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Sierra Club: Kudos to CPS Energy for emissions reductions
By Tracy Idell Hamilton on July 10, 2013
The Sierra Club lauded CPS Energy today for the utility’s dramatic drop in air emissions in 2012.
Those reductions include:
- nitrogen oxide (NOx) by 23 percent
- sulfur dioxide (SO2) by 55 percent
- total suspended particulates (TSP) by 19 percent
- carbon dioxide (CO2) by 9 percent
“We congratulate CPS Energy on a job well-done,” said Al Armendariz, senior campaign representative of the Sierra Club’s national Beyond Coal Campaign.
“Phasing out the old Deely plant and making significant investments in solar power and energy efficiency is good planning, good for our economy, and good for San Antonio’s ratepayers,” he continued. “The reductions in carbon pollution at CPS Energy have set the benchmark for Texas utilities.”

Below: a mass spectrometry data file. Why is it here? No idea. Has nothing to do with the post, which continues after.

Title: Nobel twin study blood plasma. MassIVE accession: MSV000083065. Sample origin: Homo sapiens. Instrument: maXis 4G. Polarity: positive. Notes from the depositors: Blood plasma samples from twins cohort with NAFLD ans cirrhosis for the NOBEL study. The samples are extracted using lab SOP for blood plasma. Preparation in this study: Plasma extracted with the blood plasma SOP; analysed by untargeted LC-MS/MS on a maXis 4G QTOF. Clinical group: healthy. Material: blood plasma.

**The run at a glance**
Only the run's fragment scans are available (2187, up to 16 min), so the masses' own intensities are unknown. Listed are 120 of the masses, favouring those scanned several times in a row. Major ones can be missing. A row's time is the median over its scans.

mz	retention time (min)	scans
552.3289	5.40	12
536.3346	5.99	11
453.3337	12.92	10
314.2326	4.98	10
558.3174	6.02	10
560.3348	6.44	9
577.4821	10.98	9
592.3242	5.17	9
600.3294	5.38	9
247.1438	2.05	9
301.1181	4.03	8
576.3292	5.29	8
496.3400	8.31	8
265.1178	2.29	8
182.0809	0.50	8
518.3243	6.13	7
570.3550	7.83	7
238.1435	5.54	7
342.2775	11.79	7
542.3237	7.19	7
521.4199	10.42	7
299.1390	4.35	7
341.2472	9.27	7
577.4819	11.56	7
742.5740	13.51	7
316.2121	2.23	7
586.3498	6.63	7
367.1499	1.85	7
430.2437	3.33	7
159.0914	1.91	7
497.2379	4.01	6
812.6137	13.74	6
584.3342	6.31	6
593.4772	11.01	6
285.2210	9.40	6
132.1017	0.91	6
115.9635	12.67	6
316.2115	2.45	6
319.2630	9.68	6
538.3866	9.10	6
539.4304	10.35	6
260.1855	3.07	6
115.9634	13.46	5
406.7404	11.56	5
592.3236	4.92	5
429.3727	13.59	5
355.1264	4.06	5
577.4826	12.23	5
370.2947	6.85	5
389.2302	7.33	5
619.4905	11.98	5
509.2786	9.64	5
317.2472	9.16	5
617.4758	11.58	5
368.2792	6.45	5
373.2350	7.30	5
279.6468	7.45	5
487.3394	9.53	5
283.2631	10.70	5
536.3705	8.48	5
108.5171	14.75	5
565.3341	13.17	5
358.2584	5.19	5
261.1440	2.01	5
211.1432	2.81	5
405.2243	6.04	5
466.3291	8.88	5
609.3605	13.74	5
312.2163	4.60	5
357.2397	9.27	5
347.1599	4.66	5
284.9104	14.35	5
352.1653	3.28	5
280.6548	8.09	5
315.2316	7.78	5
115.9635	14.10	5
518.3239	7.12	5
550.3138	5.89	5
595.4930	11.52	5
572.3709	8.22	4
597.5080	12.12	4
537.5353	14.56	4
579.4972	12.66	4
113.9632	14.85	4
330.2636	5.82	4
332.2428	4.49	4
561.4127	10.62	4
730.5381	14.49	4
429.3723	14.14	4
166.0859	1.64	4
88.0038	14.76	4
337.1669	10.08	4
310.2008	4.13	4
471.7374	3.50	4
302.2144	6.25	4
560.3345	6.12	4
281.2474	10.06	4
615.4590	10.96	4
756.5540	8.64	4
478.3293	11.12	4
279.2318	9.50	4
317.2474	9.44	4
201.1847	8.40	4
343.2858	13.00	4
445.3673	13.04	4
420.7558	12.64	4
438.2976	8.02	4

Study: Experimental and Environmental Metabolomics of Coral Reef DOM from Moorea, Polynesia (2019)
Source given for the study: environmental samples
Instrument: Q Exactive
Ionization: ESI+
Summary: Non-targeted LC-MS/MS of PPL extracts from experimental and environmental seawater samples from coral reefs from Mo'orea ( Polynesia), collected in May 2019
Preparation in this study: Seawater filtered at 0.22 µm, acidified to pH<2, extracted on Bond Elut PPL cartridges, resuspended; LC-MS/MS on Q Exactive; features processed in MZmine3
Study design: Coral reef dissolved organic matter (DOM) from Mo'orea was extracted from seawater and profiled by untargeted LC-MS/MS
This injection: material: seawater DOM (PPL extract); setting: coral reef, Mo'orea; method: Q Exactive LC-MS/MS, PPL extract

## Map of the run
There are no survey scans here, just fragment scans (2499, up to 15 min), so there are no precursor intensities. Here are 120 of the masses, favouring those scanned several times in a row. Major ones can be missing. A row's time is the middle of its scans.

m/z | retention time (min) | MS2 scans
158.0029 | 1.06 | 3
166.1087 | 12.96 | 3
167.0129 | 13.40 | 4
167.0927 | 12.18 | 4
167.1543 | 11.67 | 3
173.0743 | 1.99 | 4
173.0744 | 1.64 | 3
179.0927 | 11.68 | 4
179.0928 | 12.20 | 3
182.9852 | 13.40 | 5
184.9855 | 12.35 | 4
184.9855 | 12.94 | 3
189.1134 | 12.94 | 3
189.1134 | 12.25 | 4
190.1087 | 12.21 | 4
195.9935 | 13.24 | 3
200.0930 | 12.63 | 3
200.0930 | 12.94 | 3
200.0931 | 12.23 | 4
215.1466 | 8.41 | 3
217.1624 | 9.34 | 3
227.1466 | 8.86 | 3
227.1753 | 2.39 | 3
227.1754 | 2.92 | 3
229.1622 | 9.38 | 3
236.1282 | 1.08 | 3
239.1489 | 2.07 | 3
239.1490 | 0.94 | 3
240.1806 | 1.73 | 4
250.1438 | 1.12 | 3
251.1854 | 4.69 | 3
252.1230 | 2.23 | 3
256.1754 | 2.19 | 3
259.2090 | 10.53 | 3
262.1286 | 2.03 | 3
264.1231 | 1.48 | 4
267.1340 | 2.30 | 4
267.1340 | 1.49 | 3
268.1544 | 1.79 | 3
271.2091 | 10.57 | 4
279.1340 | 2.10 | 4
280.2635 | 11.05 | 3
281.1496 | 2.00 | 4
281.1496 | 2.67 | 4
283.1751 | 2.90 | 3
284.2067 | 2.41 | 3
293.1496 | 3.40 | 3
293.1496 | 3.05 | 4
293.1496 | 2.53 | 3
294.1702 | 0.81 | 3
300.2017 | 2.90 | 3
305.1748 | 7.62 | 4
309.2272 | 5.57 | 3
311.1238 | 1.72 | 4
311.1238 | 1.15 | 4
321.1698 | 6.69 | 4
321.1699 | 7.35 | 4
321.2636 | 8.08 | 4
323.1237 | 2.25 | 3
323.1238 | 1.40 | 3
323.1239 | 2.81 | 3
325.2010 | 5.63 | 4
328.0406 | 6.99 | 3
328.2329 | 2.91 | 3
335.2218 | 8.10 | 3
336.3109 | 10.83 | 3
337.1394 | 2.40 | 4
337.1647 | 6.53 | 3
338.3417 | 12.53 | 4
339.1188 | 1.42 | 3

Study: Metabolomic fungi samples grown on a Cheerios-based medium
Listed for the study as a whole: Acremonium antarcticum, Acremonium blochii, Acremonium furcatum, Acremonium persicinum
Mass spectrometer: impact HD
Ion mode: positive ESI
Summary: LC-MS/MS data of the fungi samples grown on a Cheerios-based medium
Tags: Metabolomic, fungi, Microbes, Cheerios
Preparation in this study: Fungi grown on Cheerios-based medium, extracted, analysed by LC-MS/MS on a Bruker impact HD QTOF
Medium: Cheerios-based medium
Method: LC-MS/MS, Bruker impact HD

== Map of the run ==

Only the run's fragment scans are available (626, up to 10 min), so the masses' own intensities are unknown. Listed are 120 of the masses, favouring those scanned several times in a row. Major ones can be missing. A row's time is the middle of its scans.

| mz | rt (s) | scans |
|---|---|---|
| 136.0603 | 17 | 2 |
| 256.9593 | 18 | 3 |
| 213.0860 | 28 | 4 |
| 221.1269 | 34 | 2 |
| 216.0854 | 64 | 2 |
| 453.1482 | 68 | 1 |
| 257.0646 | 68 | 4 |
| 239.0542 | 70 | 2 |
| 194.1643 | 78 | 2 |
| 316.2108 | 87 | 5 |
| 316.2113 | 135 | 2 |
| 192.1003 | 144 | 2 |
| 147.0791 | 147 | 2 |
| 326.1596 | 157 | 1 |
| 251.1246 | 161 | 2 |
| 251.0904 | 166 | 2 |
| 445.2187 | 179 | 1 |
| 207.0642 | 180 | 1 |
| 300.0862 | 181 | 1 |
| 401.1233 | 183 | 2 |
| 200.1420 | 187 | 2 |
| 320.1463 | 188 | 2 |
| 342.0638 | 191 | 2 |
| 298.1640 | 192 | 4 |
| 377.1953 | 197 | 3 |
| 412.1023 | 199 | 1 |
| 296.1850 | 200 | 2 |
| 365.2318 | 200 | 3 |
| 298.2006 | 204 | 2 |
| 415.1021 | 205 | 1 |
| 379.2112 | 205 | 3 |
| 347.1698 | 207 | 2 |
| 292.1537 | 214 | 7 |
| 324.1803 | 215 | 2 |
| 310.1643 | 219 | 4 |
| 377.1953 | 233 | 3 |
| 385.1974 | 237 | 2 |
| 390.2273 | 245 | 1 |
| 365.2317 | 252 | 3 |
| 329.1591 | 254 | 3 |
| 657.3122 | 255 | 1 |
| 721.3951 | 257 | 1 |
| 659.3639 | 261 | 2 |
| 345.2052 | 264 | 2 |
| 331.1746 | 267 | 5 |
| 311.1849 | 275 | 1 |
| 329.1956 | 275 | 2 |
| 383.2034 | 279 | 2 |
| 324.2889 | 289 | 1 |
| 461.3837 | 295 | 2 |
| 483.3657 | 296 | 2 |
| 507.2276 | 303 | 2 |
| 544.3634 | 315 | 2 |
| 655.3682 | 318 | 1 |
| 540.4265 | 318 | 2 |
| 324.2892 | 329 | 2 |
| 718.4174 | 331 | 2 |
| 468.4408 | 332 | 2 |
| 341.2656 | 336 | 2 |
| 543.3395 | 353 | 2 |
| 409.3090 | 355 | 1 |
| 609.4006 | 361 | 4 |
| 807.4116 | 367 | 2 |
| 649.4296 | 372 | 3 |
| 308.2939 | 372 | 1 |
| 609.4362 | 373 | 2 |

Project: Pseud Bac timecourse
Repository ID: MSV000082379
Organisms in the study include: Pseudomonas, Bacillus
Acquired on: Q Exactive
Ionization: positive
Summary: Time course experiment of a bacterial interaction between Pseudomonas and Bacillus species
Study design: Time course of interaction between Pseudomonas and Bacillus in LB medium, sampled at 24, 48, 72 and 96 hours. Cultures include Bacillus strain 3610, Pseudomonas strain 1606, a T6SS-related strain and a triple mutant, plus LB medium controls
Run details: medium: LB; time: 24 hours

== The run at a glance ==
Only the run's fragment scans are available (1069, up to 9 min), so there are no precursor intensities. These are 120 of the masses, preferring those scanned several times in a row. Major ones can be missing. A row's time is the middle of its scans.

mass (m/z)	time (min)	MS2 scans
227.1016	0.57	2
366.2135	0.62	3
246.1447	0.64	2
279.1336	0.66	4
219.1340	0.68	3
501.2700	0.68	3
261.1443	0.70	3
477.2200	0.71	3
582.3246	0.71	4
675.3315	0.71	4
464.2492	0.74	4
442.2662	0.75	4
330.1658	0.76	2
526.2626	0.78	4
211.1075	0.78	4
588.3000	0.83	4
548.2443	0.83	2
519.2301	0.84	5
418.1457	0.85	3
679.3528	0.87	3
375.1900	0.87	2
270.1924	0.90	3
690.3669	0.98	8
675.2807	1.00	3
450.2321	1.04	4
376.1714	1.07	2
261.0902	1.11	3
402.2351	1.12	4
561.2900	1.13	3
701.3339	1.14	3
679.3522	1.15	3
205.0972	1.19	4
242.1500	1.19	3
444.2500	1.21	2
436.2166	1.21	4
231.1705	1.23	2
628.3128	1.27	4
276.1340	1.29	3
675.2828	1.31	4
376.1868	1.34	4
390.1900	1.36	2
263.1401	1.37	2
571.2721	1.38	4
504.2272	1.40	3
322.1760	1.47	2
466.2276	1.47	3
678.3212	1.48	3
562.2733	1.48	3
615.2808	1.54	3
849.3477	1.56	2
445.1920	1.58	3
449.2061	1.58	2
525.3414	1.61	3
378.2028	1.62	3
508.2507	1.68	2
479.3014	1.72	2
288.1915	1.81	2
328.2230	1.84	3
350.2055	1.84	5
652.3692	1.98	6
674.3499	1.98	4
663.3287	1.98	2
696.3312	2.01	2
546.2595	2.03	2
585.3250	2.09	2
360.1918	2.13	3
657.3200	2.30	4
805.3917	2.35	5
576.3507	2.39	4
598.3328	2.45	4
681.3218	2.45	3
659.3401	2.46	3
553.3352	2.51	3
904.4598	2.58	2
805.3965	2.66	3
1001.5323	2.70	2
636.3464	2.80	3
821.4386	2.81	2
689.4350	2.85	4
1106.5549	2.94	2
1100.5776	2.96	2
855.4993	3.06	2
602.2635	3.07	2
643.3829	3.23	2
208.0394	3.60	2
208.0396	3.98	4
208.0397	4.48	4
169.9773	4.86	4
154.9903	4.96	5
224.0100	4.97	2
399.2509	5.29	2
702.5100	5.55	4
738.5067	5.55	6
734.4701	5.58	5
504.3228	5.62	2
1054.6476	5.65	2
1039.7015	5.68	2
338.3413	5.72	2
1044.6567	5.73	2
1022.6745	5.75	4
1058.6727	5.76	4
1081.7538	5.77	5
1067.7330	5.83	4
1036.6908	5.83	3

Sierra Club’s kudos comes just one day before the “Keeping it Clean: Our Air, Our Health” forum to be held at Rackspace headquarters to raise awareness of air quality concerns as the Alamo City edges closer to EPA “non-attainment” with increased ground level ozone levels — a.k.a. smog.
The reductions occurred for a couple of reasons: CPS Energy began burning ultra-low sulfur coal at its two coal plants last year, which helped drive down emissions. The plants also ran fewer hours, as low natural gas prices reduced demand for coal power.
The JT Deely plant also operated for its first full year with selective catalytic reduction technology, which reduces NOx emissions.
Deely is scheduled to cease operations in 2018, 15 years ahead of schedule, further reducing the utility’s overall emissions. The power will be replaced by solar and power from CPS Energy’s recently-acquired combined-cycle natural gas plant.
CPS Energy has long been committed to emissions reductions, even as its generation fleet has nearly quadrupled since 1980 to accommodate the needs of one of the fastest growing cities in the nation.
- CPS Energy has lowered its NOx emissions by 70 percent since 1997
- Carbon dioxide emissions have decreased by roughly 700 pounds per net megawatt hour of generation since 1980
- Particulate matter has decreased 68 percent since 2006